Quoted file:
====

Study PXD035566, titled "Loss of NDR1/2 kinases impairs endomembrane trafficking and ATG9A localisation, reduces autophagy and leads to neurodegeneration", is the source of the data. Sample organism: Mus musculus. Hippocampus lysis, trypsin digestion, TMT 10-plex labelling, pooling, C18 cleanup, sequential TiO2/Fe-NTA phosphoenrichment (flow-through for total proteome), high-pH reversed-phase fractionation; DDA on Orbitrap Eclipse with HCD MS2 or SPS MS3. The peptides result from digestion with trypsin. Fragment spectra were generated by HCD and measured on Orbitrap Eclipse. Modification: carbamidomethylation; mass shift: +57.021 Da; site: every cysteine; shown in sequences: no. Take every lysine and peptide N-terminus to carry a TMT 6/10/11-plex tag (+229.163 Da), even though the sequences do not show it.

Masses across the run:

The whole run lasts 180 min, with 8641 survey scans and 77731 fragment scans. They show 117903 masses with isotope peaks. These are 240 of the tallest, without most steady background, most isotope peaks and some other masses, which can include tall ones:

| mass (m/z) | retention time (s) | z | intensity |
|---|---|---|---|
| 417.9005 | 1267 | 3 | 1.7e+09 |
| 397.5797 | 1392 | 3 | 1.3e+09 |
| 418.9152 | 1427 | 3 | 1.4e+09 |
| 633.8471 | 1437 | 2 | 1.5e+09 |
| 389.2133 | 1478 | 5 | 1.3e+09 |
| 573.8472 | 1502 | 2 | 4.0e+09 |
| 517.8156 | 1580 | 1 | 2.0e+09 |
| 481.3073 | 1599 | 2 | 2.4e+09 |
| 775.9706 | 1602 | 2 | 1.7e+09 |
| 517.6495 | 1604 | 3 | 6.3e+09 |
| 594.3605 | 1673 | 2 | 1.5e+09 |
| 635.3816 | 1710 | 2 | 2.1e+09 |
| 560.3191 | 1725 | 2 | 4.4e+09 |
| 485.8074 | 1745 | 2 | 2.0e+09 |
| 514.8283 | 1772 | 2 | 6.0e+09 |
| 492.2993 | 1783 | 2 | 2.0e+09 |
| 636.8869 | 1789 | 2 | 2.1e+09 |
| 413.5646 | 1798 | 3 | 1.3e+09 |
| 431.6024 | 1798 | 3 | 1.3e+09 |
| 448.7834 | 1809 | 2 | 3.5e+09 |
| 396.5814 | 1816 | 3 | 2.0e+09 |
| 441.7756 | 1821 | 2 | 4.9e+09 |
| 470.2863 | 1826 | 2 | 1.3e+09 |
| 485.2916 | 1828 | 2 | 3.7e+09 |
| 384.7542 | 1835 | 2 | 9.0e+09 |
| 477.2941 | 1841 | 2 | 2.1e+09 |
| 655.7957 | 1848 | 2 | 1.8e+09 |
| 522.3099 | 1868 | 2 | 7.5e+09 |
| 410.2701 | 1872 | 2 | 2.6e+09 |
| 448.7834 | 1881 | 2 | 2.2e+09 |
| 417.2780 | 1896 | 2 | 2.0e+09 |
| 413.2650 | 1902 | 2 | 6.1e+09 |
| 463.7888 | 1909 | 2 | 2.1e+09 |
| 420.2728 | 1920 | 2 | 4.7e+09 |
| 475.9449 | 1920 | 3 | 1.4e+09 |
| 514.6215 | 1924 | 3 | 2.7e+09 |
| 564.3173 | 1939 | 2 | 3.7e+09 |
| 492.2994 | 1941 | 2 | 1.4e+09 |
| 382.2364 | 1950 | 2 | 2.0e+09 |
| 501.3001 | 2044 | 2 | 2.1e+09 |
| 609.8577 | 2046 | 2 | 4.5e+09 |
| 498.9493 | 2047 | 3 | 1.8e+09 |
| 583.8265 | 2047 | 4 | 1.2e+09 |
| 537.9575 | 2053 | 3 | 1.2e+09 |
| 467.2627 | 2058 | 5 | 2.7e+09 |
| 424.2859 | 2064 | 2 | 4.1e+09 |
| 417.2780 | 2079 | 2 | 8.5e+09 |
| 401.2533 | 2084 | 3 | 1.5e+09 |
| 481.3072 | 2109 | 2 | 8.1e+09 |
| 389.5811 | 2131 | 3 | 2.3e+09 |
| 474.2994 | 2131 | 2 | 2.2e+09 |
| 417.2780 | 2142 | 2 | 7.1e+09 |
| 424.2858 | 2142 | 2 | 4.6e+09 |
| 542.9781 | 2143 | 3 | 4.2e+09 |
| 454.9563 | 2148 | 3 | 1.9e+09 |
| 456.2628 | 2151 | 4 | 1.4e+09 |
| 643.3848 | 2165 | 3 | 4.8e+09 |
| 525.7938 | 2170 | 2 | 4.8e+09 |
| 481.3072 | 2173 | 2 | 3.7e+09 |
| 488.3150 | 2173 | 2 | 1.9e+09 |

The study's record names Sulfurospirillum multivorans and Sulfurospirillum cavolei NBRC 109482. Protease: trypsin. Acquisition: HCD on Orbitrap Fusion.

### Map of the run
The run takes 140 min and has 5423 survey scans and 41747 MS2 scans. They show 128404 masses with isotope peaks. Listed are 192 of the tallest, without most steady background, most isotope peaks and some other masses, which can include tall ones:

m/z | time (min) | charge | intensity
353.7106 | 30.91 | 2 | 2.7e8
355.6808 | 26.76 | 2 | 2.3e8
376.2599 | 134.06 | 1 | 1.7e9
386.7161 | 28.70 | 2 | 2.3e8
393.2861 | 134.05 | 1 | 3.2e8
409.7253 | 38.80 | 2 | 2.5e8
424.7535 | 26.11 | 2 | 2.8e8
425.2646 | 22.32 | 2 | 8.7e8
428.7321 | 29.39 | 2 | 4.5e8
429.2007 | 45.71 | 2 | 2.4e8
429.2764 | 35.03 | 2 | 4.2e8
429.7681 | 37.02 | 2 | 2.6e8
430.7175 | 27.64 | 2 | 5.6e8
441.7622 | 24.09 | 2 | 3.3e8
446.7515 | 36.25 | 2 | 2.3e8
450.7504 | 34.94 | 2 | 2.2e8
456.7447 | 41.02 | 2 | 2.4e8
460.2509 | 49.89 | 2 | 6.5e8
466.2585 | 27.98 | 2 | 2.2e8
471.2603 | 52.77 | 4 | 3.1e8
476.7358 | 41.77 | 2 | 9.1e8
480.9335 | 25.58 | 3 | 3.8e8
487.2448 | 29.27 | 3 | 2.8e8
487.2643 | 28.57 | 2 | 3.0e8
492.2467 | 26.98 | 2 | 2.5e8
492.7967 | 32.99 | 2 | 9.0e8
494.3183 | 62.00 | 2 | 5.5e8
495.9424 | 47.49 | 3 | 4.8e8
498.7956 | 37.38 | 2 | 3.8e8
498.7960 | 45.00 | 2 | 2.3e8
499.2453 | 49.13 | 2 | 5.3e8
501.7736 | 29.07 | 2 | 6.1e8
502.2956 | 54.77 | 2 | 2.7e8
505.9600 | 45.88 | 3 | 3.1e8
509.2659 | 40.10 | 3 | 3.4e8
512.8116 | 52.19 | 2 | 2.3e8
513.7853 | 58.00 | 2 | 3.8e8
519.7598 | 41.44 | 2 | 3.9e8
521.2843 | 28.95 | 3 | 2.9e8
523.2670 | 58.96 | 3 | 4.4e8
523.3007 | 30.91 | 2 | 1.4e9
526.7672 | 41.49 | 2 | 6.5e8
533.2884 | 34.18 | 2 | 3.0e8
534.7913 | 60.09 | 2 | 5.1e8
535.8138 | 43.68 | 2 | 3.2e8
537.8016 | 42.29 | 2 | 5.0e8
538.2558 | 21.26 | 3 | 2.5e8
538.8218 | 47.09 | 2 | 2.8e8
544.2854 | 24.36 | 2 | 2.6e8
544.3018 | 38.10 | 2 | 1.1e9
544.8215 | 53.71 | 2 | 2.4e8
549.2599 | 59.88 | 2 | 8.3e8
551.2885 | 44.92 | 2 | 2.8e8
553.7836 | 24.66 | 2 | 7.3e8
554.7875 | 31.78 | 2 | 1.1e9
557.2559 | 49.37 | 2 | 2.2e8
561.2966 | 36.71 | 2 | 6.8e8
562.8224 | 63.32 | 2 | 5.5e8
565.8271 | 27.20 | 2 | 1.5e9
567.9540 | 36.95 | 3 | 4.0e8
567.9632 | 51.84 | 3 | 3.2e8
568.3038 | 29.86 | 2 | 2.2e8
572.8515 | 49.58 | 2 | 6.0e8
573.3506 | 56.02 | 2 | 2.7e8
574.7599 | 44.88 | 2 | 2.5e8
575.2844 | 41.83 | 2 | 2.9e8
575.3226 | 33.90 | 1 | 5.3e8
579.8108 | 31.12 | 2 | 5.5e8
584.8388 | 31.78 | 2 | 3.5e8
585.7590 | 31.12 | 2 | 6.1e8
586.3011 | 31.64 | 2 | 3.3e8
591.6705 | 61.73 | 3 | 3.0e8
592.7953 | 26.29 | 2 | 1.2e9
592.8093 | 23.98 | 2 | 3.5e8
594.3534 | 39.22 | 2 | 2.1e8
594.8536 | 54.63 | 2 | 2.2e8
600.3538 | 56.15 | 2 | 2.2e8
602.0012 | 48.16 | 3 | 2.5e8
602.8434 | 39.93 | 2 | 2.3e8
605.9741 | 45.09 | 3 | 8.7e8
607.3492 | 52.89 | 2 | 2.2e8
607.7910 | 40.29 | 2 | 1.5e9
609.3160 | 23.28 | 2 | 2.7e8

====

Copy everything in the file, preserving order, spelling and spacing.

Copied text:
Study PXD035566, titled "Loss of NDR1/2 kinases impairs endomembrane trafficking and ATG9A localisation, reduces autophagy and leads to neurodegeneration", is the source of the data. Sample organism: Mus musculus. Hippocampus lysis, trypsin digestion, TMT 10-plex labelling, pooling, C18 cleanup, sequential TiO2/Fe-NTA phosphoenrichment (flow-through for total proteome), high-pH reversed-phase fractionation; DDA on Orbitrap Eclipse with HCD MS2 or SPS MS3. The peptides result from digestion with trypsin. Fragment spectra were generated by HCD and measured on Orbitrap Eclipse. Modification: carbamidomethylation; mass shift: +57.021 Da; site: every cysteine; shown in sequences: no. Take every lysine and peptide N-terminus to carry a TMT 6/10/11-plex tag (+229.163 Da), even though the sequences do not show it.

Masses across the run:

The whole run lasts 180 min, with 8641 survey scans and 77731 fragment scans. They show 117903 masses with isotope peaks. These are 240 of the tallest, without most steady background, most isotope peaks and some other masses, which can include tall ones:

| mass (m/z) | retention time (s) | z | intensity |
|---|---|---|---|
| 417.9005 | 1267 | 3 | 1.7e+09 |
| 397.5797 | 1392 | 3 | 1.3e+09 |
| 418.9152 | 1427 | 3 | 1.4e+09 |
| 633.8471 | 1437 | 2 | 1.5e+09 |
| 389.2133 | 1478 | 5 | 1.3e+09 |
| 573.8472 | 1502 | 2 | 4.0e+09 |
| 517.8156 | 1580 | 1 | 2.0e+09 |
| 481.3073 | 1599 | 2 | 2.4e+09 |
| 775.9706 | 1602 | 2 | 1.7e+09 |
| 517.6495 | 1604 | 3 | 6.3e+09 |
| 594.3605 | 1673 | 2 | 1.5e+09 |
| 635.3816 | 1710 | 2 | 2.1e+09 |
| 560.3191 | 1725 | 2 | 4.4e+09 |
| 485.8074 | 1745 | 2 | 2.0e+09 |
| 514.8283 | 1772 | 2 | 6.0e+09 |
| 492.2993 | 1783 | 2 | 2.0e+09 |
| 636.8869 | 1789 | 2 | 2.1e+09 |
| 413.5646 | 1798 | 3 | 1.3e+09 |
| 431.6024 | 1798 | 3 | 1.3e+09 |
| 448.7834 | 1809 | 2 | 3.5e+09 |
| 396.5814 | 1816 | 3 | 2.0e+09 |
| 441.7756 | 1821 | 2 | 4.9e+09 |
| 470.2863 | 1826 | 2 | 1.3e+09 |
| 485.2916 | 1828 | 2 | 3.7e+09 |
| 384.7542 | 1835 | 2 | 9.0e+09 |
| 477.2941 | 1841 | 2 | 2.1e+09 |
| 655.7957 | 1848 | 2 | 1.8e+09 |
| 522.3099 | 1868 | 2 | 7.5e+09 |
| 410.2701 | 1872 | 2 | 2.6e+09 |
| 448.7834 | 1881 | 2 | 2.2e+09 |
| 417.2780 | 1896 | 2 | 2.0e+09 |
| 413.2650 | 1902 | 2 | 6.1e+09 |
| 463.7888 | 1909 | 2 | 2.1e+09 |
| 420.2728 | 1920 | 2 | 4.7e+09 |
| 475.9449 | 1920 | 3 | 1.4e+09 |
| 514.6215 | 1924 | 3 | 2.7e+09 |
| 564.3173 | 1939 | 2 | 3.7e+09 |
| 492.2994 | 1941 | 2 | 1.4e+09 |
| 382.2364 | 1950 | 2 | 2.0e+09 |
| 501.3001 | 2044 | 2 | 2.1e+09 |
| 609.8577 | 2046 | 2 | 4.5e+09 |
| 498.9493 | 2047 | 3 | 1.8e+09 |
| 583.8265 | 2047 | 4 | 1.2e+09 |
| 537.9575 | 2053 | 3 | 1.2e+09 |
| 467.2627 | 2058 | 5 | 2.7e+09 |
| 424.2859 | 2064 | 2 | 4.1e+09 |
| 417.2780 | 2079 | 2 | 8.5e+09 |
| 401.2533 | 2084 | 3 | 1.5e+09 |
| 481.3072 | 2109 | 2 | 8.1e+09 |
| 389.5811 | 2131 | 3 | 2.3e+09 |
| 474.2994 | 2131 | 2 | 2.2e+09 |
| 417.2780 | 2142 | 2 | 7.1e+09 |
| 424.2858 | 2142 | 2 | 4.6e+09 |
| 542.9781 | 2143 | 3 | 4.2e+09 |
| 454.9563 | 2148 | 3 | 1.9e+09 |
| 456.2628 | 2151 | 4 | 1.4e+09 |
| 643.3848 | 2165 | 3 | 4.8e+09 |
| 525.7938 | 2170 | 2 | 4.8e+09 |
| 481.3072 | 2173 | 2 | 3.7e+09 |
| 488.3150 | 2173 | 2 | 1.9e+09 |

The study's record names Sulfurospirillum multivorans and Sulfurospirillum cavolei NBRC 109482. Protease: trypsin. Acquisition: HCD on Orbitrap Fusion.

### Map of the run
The run takes 140 min and has 5423 survey scans and 41747 MS2 scans. They show 128404 masses with isotope peaks. Listed are 192 of the tallest, without most steady background, most isotope peaks and some other masses, which can include tall ones:

m/z | time (min) | charge | intensity
353.7106 | 30.91 | 2 | 2.7e8
355.6808 | 26.76 | 2 | 2.3e8
376.2599 | 134.06 | 1 | 1.7e9
386.7161 | 28.70 | 2 | 2.3e8
393.2861 | 134.05 | 1 | 3.2e8
409.7253 | 38.80 | 2 | 2.5e8
424.7535 | 26.11 | 2 | 2.8e8
425.2646 | 22.32 | 2 | 8.7e8
428.7321 | 29.39 | 2 | 4.5e8
429.2007 | 45.71 | 2 | 2.4e8
429.2764 | 35.03 | 2 | 4.2e8
429.7681 | 37.02 | 2 | 2.6e8
430.7175 | 27.64 | 2 | 5.6e8
441.7622 | 24.09 | 2 | 3.3e8
446.7515 | 36.25 | 2 | 2.3e8
450.7504 | 34.94 | 2 | 2.2e8
456.7447 | 41.02 | 2 | 2.4e8
460.2509 | 49.89 | 2 | 6.5e8
466.2585 | 27.98 | 2 | 2.2e8
471.2603 | 52.77 | 4 | 3.1e8
476.7358 | 41.77 | 2 | 9.1e8
480.9335 | 25.58 | 3 | 3.8e8
487.2448 | 29.27 | 3 | 2.8e8
487.2643 | 28.57 | 2 | 3.0e8
492.2467 | 26.98 | 2 | 2.5e8
492.7967 | 32.99 | 2 | 9.0e8
494.3183 | 62.00 | 2 | 5.5e8
495.9424 | 47.49 | 3 | 4.8e8
498.7956 | 37.38 | 2 | 3.8e8
498.7960 | 45.00 | 2 | 2.3e8
499.2453 | 49.13 | 2 | 5.3e8
501.7736 | 29.07 | 2 | 6.1e8
502.2956 | 54.77 | 2 | 2.7e8
505.9600 | 45.88 | 3 | 3.1e8
509.2659 | 40.10 | 3 | 3.4e8
512.8116 | 52.19 | 2 | 2.3e8
513.7853 | 58.00 | 2 | 3.8e8
519.7598 | 41.44 | 2 | 3.9e8
521.2843 | 28.95 | 3 | 2.9e8
523.2670 | 58.96 | 3 | 4.4e8
523.3007 | 30.91 | 2 | 1.4e9
526.7672 | 41.49 | 2 | 6.5e8
533.2884 | 34.18 | 2 | 3.0e8
534.7913 | 60.09 | 2 | 5.1e8
535.8138 | 43.68 | 2 | 3.2e8
537.8016 | 42.29 | 2 | 5.0e8
538.2558 | 21.26 | 3 | 2.5e8
538.8218 | 47.09 | 2 | 2.8e8
544.2854 | 24.36 | 2 | 2.6e8
544.3018 | 38.10 | 2 | 1.1e9
544.8215 | 53.71 | 2 | 2.4e8
549.2599 | 59.88 | 2 | 8.3e8
551.2885 | 44.92 | 2 | 2.8e8
553.7836 | 24.66 | 2 | 7.3e8
554.7875 | 31.78 | 2 | 1.1e9
557.2559 | 49.37 | 2 | 2.2e8
561.2966 | 36.71 | 2 | 6.8e8
562.8224 | 63.32 | 2 | 5.5e8
565.8271 | 27.20 | 2 | 1.5e9
567.9540 | 36.95 | 3 | 4.0e8
567.9632 | 51.84 | 3 | 3.2e8
568.3038 | 29.86 | 2 | 2.2e8
572.8515 | 49.58 | 2 | 6.0e8
573.3506 | 56.02 | 2 | 2.7e8
574.7599 | 44.88 | 2 | 2.5e8
575.2844 | 41.83 | 2 | 2.9e8
575.3226 | 33.90 | 1 | 5.3e8
579.8108 | 31.12 | 2 | 5.5e8
584.8388 | 31.78 | 2 | 3.5e8
585.7590 | 31.12 | 2 | 6.1e8
586.3011 | 31.64 | 2 | 3.3e8
591.6705 | 61.73 | 3 | 3.0e8
592.7953 | 26.29 | 2 | 1.2e9
592.8093 | 23.98 | 2 | 3.5e8
594.3534 | 39.22 | 2 | 2.1e8
594.8536 | 54.63 | 2 | 2.2e8
600.3538 | 56.15 | 2 | 2.2e8
602.0012 | 48.16 | 3 | 2.5e8
602.8434 | 39.93 | 2 | 2.3e8
605.9741 | 45.09 | 3 | 8.7e8
607.3492 | 52.89 | 2 | 2.2e8
607.7910 | 40.29 | 2 | 1.5e9
609.3160 | 23.28 | 2 | 2.7e8